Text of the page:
Negotiations for the county were handled by Highway Commissioner Charles “Skip” Vezzetti. He had used the old roadway, now a driveway, to dump highway snow he plowed in Orangetown every year. Through the swap, he is now able to dump the snow at the old sewage station, and will also get a building there to store his highway equipment indoors instead of having to leave it outside and subject to the elements.
The historic Seth house was also a major bone of contention throughout the decade of negotiations over the housing project.
Preservationists, led by Orangetown Historian Mary Cardenas, had lobbied ARC and Orangetown for years to preserve the structure, although was rapidly deteriorating in its abandoned state and with no maintenance. Outbuildings, including a sandstone out-kitchen and a Dutch barn, were demolished; and scavengers routinely vandalized the house.
A historic site survey was undertaken at the property in 2010 by Historical Perspectives, Inc., a private firm hired by ARC as part of its performance review before various Orangetown planning agencies.
That firm’s report indicated that the house, one of the oldest in Rockland County, was built in three sections, the first in 1752, the largest portion in 1776 and a third kitchen wing in 1830. Known as the Perry-Blauvelt house, it was built and occupied by members of those families, among Orangetown’s earliest settlers. An earlier house, built about 1728, occupied the same site, but was apparently demolished and replaced by the 1752 structure.
Numerous American Indian artifacts were found on the property, along with artifacts from the early Dutch settlers in the 18th and 19th centuries, the report says.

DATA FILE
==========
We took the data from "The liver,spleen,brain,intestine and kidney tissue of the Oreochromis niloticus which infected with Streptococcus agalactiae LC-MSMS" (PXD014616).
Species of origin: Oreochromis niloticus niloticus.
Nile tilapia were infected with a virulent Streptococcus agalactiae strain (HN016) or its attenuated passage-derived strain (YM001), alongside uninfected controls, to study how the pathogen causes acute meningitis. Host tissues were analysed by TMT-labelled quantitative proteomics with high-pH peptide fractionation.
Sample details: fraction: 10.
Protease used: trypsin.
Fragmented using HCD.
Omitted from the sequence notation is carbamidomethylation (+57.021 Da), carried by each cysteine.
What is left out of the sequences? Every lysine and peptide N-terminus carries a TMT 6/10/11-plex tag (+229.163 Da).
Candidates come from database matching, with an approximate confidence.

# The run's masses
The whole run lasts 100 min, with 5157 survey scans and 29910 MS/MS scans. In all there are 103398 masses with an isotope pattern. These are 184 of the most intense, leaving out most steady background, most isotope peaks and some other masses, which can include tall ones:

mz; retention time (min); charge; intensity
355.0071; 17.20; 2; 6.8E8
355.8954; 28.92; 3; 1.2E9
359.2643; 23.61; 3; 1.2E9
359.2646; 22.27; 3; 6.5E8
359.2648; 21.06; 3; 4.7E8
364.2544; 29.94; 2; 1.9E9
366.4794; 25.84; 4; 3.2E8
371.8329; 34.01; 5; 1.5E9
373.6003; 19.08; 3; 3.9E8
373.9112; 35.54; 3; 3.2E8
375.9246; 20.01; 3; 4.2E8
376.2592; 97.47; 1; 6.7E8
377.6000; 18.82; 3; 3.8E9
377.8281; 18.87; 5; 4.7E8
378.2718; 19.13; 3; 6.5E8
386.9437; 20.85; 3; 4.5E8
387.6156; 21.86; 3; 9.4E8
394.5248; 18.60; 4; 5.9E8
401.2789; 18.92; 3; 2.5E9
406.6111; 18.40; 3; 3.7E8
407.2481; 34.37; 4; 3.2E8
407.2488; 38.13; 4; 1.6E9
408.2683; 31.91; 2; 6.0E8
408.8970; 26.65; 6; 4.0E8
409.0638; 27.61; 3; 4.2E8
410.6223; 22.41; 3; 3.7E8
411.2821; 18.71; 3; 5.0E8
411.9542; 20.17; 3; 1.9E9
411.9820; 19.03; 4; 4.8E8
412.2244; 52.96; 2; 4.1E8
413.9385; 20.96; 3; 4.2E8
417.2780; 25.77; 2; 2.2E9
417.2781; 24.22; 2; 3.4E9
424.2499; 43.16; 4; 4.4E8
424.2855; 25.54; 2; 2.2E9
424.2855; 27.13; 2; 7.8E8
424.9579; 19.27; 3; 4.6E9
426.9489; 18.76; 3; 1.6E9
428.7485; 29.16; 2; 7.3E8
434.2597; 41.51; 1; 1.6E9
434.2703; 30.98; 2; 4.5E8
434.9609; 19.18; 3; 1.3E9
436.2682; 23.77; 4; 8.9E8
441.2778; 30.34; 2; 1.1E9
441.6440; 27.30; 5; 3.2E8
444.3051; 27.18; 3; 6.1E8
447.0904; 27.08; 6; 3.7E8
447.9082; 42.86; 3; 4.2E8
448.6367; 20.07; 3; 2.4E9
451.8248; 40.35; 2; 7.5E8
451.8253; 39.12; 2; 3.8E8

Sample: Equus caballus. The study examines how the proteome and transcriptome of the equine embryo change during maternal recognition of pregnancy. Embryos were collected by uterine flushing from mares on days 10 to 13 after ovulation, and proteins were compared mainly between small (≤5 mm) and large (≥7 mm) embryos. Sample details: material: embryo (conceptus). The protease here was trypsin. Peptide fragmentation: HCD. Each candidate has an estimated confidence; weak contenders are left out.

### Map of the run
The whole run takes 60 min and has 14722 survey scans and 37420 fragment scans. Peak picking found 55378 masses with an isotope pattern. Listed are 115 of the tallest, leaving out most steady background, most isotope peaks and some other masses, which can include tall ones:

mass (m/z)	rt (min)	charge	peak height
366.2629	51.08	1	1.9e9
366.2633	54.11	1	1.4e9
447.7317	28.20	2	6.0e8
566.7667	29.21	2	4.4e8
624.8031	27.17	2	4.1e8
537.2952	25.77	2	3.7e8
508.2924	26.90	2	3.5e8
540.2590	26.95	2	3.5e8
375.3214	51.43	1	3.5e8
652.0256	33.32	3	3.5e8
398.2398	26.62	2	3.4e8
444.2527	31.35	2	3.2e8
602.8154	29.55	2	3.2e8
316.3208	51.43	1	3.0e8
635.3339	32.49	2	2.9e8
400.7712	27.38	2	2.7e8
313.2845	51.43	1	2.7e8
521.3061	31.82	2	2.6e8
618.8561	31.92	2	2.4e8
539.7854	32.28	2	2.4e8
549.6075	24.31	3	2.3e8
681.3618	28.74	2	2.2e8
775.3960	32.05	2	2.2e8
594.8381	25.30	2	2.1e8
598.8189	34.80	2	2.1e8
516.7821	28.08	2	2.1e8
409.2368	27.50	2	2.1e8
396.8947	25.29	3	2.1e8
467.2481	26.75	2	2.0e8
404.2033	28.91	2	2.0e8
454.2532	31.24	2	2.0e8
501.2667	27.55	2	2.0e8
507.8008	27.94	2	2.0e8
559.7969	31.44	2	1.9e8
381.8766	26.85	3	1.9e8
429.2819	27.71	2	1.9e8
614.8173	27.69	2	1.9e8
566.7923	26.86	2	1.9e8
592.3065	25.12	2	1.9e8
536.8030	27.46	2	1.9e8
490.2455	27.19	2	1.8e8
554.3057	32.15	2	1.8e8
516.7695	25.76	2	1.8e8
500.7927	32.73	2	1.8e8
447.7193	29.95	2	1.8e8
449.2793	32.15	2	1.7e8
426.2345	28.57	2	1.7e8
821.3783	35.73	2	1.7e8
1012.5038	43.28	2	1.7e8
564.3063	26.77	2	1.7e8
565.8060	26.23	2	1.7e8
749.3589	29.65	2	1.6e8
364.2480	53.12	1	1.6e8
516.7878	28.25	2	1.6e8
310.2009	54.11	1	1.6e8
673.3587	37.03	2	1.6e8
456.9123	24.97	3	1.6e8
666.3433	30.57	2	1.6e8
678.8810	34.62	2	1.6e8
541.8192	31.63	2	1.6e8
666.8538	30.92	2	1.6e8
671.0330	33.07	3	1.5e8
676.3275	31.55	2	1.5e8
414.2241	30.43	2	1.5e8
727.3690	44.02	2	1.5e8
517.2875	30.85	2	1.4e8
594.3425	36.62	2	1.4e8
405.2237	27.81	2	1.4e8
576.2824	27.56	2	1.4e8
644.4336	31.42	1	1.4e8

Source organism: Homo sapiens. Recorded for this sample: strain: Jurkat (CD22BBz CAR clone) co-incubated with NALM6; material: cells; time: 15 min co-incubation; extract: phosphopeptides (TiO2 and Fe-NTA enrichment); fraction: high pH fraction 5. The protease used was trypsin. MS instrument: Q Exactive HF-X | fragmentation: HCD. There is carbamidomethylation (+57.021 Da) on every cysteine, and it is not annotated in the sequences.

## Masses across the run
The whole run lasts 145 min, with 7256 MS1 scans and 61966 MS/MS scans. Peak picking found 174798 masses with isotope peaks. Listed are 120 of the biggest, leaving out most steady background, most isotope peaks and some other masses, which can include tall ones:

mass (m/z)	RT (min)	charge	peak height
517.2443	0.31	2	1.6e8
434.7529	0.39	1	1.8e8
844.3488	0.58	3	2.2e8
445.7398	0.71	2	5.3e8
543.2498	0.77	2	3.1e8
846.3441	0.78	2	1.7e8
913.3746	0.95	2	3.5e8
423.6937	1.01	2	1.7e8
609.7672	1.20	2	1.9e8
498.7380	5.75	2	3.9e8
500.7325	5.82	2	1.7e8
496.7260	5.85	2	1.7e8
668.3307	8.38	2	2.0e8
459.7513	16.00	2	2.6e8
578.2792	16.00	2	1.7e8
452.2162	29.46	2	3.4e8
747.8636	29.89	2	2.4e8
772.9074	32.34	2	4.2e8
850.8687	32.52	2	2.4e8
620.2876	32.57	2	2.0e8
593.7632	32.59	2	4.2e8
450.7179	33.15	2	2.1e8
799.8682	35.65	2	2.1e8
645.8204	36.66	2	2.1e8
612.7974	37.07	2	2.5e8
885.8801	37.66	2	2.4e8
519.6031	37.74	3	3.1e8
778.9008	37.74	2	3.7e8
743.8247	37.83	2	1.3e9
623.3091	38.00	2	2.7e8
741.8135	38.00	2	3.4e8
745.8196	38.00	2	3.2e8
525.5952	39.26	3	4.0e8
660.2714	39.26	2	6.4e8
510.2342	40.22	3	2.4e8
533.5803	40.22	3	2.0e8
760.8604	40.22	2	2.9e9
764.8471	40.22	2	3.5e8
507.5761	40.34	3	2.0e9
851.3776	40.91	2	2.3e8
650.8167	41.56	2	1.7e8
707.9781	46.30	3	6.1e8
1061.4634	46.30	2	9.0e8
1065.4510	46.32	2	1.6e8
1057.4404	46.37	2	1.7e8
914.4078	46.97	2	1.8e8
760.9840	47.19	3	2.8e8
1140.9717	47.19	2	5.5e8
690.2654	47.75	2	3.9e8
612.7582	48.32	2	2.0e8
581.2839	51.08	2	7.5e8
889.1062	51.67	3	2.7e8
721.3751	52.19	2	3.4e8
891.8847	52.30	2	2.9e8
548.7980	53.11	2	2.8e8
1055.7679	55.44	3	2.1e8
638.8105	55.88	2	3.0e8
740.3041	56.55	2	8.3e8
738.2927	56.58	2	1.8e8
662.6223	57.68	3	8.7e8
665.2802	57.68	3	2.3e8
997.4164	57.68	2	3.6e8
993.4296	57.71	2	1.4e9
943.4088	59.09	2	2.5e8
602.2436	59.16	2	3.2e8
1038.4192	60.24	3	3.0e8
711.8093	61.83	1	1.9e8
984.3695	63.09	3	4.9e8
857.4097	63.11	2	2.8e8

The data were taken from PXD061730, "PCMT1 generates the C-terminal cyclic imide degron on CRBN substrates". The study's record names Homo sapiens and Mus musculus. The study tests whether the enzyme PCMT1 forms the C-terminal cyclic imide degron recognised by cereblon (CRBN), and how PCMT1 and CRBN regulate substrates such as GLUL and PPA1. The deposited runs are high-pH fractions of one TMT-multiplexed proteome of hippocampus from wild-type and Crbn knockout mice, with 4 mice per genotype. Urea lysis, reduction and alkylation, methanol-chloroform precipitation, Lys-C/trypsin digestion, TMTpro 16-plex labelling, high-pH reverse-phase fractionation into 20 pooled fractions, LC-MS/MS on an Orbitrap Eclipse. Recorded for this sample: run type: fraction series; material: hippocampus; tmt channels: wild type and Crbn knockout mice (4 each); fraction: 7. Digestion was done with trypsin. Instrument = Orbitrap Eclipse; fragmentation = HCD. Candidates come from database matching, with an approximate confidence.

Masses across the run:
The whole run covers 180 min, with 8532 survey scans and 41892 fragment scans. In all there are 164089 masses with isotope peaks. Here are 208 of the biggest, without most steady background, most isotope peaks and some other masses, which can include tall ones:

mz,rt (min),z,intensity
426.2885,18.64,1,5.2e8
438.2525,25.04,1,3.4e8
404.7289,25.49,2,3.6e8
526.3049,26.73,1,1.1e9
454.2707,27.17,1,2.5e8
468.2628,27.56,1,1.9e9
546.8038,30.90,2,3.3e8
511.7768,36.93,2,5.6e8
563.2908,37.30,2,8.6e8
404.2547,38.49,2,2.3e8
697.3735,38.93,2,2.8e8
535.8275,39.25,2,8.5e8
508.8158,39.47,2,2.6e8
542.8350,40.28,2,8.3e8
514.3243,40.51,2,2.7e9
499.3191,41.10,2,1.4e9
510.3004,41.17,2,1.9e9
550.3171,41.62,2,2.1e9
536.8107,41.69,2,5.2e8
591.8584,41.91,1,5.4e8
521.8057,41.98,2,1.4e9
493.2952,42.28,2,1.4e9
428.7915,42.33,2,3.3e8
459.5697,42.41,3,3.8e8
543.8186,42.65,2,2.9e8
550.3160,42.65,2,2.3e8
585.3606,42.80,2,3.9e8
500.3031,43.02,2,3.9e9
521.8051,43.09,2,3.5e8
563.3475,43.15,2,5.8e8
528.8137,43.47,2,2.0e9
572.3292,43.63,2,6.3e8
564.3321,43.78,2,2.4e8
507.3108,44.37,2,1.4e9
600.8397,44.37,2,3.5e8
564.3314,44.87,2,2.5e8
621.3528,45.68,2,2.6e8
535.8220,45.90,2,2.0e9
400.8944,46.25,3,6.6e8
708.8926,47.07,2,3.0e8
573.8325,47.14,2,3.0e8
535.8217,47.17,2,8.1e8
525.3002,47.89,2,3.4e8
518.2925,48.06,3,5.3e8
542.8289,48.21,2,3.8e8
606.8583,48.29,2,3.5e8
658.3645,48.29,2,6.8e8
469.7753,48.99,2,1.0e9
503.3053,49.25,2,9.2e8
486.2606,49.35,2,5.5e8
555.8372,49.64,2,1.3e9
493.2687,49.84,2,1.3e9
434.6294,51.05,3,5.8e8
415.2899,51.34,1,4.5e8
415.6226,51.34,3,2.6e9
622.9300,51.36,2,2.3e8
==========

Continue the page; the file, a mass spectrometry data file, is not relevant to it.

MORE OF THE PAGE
At the urging of Cardenas and Orangetown agencies, ARC eventually agreed to preserve the Perry-Seth House, as it is now called, and restore it to its former glory.
No specific use for the house has yet been identified by either the developer or the town, although ideas discussed at various meetings years ago included a residence for an on-site manager for The Pointe, a clubhouse for residents of the gated community, an office for the complex or some similar ancillary function.
On Tuesday Brenner said that concept remains and the historic house will become an integral part of the Pointe At Lake Tappan project, although he declined to specify its exact future until he meets with the Town Board.
In its short business meeting Tuesday evening the town Board unanimously approved 12 resolutions with little controversy.
Four of those votes pertained to approving the 2015 budgets of the four hamlet libraries that receive their funding from the town. The council voted to appropriate from taxes $692,419 for the Blauvelt Free Library, $488,118 for the Orangeburg Free Library, $374,282 for the Palisades Free Library and 4675,068 for the Tappan Free Library.
The only item not voted Tuesday was a request by the Rockland County Ancient Order of Hibernians for town assistance in putting on its annual St. Patrick’s Day Parade in Pearl River on March 22. Highway Superintendent James Dean submitted his request list for the event, including trash barrels, barricades along the line of march and the painting of a green strip down the center of the roads used in the parade.
Not included were the similar lists from Parks and Recreation Superintendent Aric Gorton, which normally includes the rental of portable toilets and use of the town’s showmobile for a $350 fee; and Police Chief Kevin Nulty, which typically includes police overtime and the use of volunteer auxiliary police.
Council members said they didn’t want to vote on the approvals separately, and urged Gorton and Nulty to add their requests to Dean’s list for the next board meeting. Both indicated they would.